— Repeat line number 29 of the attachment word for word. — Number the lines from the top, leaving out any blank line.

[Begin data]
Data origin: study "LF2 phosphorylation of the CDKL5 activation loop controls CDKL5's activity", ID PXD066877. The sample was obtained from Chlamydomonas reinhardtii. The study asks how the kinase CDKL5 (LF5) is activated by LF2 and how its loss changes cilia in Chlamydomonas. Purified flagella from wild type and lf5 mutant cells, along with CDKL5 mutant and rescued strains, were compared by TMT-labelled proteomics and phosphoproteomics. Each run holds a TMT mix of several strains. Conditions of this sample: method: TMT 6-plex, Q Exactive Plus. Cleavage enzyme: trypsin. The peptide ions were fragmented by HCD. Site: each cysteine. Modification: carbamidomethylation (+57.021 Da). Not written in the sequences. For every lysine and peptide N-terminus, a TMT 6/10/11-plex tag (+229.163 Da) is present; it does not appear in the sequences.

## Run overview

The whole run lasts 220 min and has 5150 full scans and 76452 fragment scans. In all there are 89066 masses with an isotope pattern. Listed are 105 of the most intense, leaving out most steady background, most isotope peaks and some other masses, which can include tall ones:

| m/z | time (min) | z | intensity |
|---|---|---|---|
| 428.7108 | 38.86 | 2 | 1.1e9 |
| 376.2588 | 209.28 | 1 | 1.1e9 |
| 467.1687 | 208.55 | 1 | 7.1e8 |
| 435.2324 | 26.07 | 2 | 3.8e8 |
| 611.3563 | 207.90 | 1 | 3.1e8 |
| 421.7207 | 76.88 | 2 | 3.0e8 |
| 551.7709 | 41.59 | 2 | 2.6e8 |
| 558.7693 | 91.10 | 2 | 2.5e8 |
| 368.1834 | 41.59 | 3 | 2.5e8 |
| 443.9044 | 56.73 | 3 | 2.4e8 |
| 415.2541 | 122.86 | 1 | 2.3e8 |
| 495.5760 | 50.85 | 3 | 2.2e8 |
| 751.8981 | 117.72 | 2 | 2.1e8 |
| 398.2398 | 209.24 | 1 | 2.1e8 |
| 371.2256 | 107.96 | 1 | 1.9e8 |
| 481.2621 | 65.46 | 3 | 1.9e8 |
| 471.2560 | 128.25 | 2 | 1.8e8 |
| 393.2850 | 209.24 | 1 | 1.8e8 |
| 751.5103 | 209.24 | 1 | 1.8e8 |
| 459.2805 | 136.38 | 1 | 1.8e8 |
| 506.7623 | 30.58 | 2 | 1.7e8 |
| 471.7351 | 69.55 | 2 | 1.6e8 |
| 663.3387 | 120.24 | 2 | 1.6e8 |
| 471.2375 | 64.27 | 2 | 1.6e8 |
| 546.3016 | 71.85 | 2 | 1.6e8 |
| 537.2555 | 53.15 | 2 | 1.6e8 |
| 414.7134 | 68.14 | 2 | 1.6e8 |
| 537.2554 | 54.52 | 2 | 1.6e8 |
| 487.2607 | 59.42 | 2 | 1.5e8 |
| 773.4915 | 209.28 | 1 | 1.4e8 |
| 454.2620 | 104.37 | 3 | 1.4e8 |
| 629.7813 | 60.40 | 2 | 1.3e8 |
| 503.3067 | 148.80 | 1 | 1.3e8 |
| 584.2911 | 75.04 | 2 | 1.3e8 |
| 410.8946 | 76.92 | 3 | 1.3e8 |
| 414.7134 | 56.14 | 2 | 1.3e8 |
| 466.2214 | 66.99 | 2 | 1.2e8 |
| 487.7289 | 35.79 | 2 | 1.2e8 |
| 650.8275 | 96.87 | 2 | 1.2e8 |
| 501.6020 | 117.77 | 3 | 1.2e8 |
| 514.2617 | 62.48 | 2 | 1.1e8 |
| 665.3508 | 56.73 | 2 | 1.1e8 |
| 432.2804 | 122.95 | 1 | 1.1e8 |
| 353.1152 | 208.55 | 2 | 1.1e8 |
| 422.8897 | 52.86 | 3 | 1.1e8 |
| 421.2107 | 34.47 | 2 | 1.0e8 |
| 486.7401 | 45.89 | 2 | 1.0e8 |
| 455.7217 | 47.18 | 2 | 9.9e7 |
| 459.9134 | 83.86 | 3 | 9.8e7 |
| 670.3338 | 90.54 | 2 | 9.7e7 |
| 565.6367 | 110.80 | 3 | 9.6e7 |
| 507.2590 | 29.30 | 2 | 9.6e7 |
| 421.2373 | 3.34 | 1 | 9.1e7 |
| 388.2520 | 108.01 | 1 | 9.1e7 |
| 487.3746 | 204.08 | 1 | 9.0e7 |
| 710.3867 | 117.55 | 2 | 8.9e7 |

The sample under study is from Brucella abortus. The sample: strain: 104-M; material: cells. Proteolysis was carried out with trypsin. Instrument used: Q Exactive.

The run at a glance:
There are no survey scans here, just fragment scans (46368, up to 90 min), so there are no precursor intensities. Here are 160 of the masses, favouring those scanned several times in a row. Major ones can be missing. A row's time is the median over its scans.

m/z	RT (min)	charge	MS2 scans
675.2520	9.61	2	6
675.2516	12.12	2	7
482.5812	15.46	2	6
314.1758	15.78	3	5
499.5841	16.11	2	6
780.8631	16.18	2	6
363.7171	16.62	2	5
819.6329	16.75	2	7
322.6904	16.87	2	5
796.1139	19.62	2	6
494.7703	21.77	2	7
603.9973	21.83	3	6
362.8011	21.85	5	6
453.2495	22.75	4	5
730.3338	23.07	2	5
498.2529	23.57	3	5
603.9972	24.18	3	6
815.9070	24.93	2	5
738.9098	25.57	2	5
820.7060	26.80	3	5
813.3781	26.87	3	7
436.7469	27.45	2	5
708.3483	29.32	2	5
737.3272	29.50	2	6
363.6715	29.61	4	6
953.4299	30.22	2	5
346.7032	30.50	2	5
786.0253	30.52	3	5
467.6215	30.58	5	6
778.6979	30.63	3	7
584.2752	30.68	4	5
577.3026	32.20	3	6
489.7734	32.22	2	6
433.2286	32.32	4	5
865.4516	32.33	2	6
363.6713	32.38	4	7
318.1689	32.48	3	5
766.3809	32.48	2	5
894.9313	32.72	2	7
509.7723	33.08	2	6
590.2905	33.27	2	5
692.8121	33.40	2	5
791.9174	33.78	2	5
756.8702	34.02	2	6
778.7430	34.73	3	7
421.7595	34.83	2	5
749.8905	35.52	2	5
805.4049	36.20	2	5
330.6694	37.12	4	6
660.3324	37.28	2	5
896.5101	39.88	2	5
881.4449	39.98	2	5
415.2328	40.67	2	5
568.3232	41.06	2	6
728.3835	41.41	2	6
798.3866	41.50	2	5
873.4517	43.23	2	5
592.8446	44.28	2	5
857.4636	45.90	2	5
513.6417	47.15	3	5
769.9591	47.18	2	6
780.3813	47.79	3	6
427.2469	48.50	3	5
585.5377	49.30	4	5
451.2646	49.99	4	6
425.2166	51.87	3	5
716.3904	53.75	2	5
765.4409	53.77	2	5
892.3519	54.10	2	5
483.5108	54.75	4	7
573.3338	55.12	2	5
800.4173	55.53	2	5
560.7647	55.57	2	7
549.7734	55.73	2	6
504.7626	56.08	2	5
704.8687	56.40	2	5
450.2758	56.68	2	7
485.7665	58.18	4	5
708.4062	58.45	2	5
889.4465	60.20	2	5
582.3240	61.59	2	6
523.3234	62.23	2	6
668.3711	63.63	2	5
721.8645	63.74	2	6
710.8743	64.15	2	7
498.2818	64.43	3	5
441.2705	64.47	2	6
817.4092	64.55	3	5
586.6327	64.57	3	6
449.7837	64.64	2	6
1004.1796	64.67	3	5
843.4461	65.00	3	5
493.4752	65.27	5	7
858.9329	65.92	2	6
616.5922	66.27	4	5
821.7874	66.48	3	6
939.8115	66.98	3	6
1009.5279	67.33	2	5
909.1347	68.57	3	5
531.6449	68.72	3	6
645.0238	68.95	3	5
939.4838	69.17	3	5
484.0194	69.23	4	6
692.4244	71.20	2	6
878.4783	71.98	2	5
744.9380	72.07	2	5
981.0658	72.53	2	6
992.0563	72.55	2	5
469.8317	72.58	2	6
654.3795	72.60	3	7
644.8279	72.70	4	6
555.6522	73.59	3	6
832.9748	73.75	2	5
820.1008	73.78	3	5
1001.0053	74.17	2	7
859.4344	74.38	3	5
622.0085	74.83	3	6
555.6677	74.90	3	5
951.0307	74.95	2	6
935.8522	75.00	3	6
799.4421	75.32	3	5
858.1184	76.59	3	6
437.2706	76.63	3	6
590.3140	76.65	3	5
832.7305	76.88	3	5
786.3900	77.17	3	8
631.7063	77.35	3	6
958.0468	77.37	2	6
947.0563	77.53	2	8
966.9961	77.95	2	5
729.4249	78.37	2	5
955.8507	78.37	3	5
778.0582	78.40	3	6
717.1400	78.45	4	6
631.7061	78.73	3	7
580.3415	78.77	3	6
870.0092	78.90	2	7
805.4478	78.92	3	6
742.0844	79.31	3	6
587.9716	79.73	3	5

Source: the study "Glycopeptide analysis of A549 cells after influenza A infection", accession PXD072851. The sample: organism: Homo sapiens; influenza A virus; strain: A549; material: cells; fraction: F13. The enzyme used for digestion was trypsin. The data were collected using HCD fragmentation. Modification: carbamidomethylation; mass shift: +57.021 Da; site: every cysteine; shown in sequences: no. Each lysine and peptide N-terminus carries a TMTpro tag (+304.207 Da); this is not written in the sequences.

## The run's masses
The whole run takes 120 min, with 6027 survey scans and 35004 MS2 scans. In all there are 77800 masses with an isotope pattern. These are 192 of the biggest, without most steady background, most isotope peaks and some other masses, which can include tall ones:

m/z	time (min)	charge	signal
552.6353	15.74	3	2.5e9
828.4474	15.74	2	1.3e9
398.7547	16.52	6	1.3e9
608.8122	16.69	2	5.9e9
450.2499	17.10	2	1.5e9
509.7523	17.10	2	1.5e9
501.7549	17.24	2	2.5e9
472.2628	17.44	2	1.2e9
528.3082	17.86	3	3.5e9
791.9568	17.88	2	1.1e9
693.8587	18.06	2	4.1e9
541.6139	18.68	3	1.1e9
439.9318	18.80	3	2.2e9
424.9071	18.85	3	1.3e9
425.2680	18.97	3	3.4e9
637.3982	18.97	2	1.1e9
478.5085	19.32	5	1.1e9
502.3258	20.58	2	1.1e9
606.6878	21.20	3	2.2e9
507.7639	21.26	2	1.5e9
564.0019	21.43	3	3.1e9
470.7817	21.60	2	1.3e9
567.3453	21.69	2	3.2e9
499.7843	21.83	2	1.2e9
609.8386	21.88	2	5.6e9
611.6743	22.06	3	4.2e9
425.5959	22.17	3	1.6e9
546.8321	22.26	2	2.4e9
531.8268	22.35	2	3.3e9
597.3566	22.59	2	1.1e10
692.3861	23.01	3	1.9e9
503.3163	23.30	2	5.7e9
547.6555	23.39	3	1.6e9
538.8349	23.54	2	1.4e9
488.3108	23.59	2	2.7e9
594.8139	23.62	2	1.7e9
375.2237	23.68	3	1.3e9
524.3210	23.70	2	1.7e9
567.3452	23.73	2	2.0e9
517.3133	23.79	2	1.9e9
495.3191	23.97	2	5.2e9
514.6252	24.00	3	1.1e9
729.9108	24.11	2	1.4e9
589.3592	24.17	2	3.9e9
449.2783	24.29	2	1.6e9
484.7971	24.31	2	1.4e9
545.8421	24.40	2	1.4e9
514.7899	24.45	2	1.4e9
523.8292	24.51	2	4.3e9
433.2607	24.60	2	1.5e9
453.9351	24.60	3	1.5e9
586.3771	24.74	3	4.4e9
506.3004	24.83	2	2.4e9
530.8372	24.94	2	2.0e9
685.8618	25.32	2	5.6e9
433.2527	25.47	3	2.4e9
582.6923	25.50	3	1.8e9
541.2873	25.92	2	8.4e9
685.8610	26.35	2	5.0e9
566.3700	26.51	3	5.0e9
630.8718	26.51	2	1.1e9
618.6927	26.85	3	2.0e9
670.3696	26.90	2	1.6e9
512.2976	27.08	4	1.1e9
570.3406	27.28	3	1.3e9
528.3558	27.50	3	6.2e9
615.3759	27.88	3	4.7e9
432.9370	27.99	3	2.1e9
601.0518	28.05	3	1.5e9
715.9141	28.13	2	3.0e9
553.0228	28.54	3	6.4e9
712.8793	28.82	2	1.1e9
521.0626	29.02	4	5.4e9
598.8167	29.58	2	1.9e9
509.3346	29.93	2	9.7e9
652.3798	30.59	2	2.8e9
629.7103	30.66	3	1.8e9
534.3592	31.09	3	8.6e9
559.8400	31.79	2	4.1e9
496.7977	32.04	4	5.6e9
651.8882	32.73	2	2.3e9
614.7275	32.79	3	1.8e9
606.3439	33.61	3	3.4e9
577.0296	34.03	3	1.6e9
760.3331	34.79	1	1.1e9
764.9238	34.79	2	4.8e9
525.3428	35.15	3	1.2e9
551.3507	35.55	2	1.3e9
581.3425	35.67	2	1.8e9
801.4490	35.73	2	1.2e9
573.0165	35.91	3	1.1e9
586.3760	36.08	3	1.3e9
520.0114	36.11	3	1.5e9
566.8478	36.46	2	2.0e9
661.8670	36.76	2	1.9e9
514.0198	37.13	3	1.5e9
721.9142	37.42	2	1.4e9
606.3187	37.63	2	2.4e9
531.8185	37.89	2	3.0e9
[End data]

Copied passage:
| 471.2375 | 64.27 | 2 | 1.6e8 |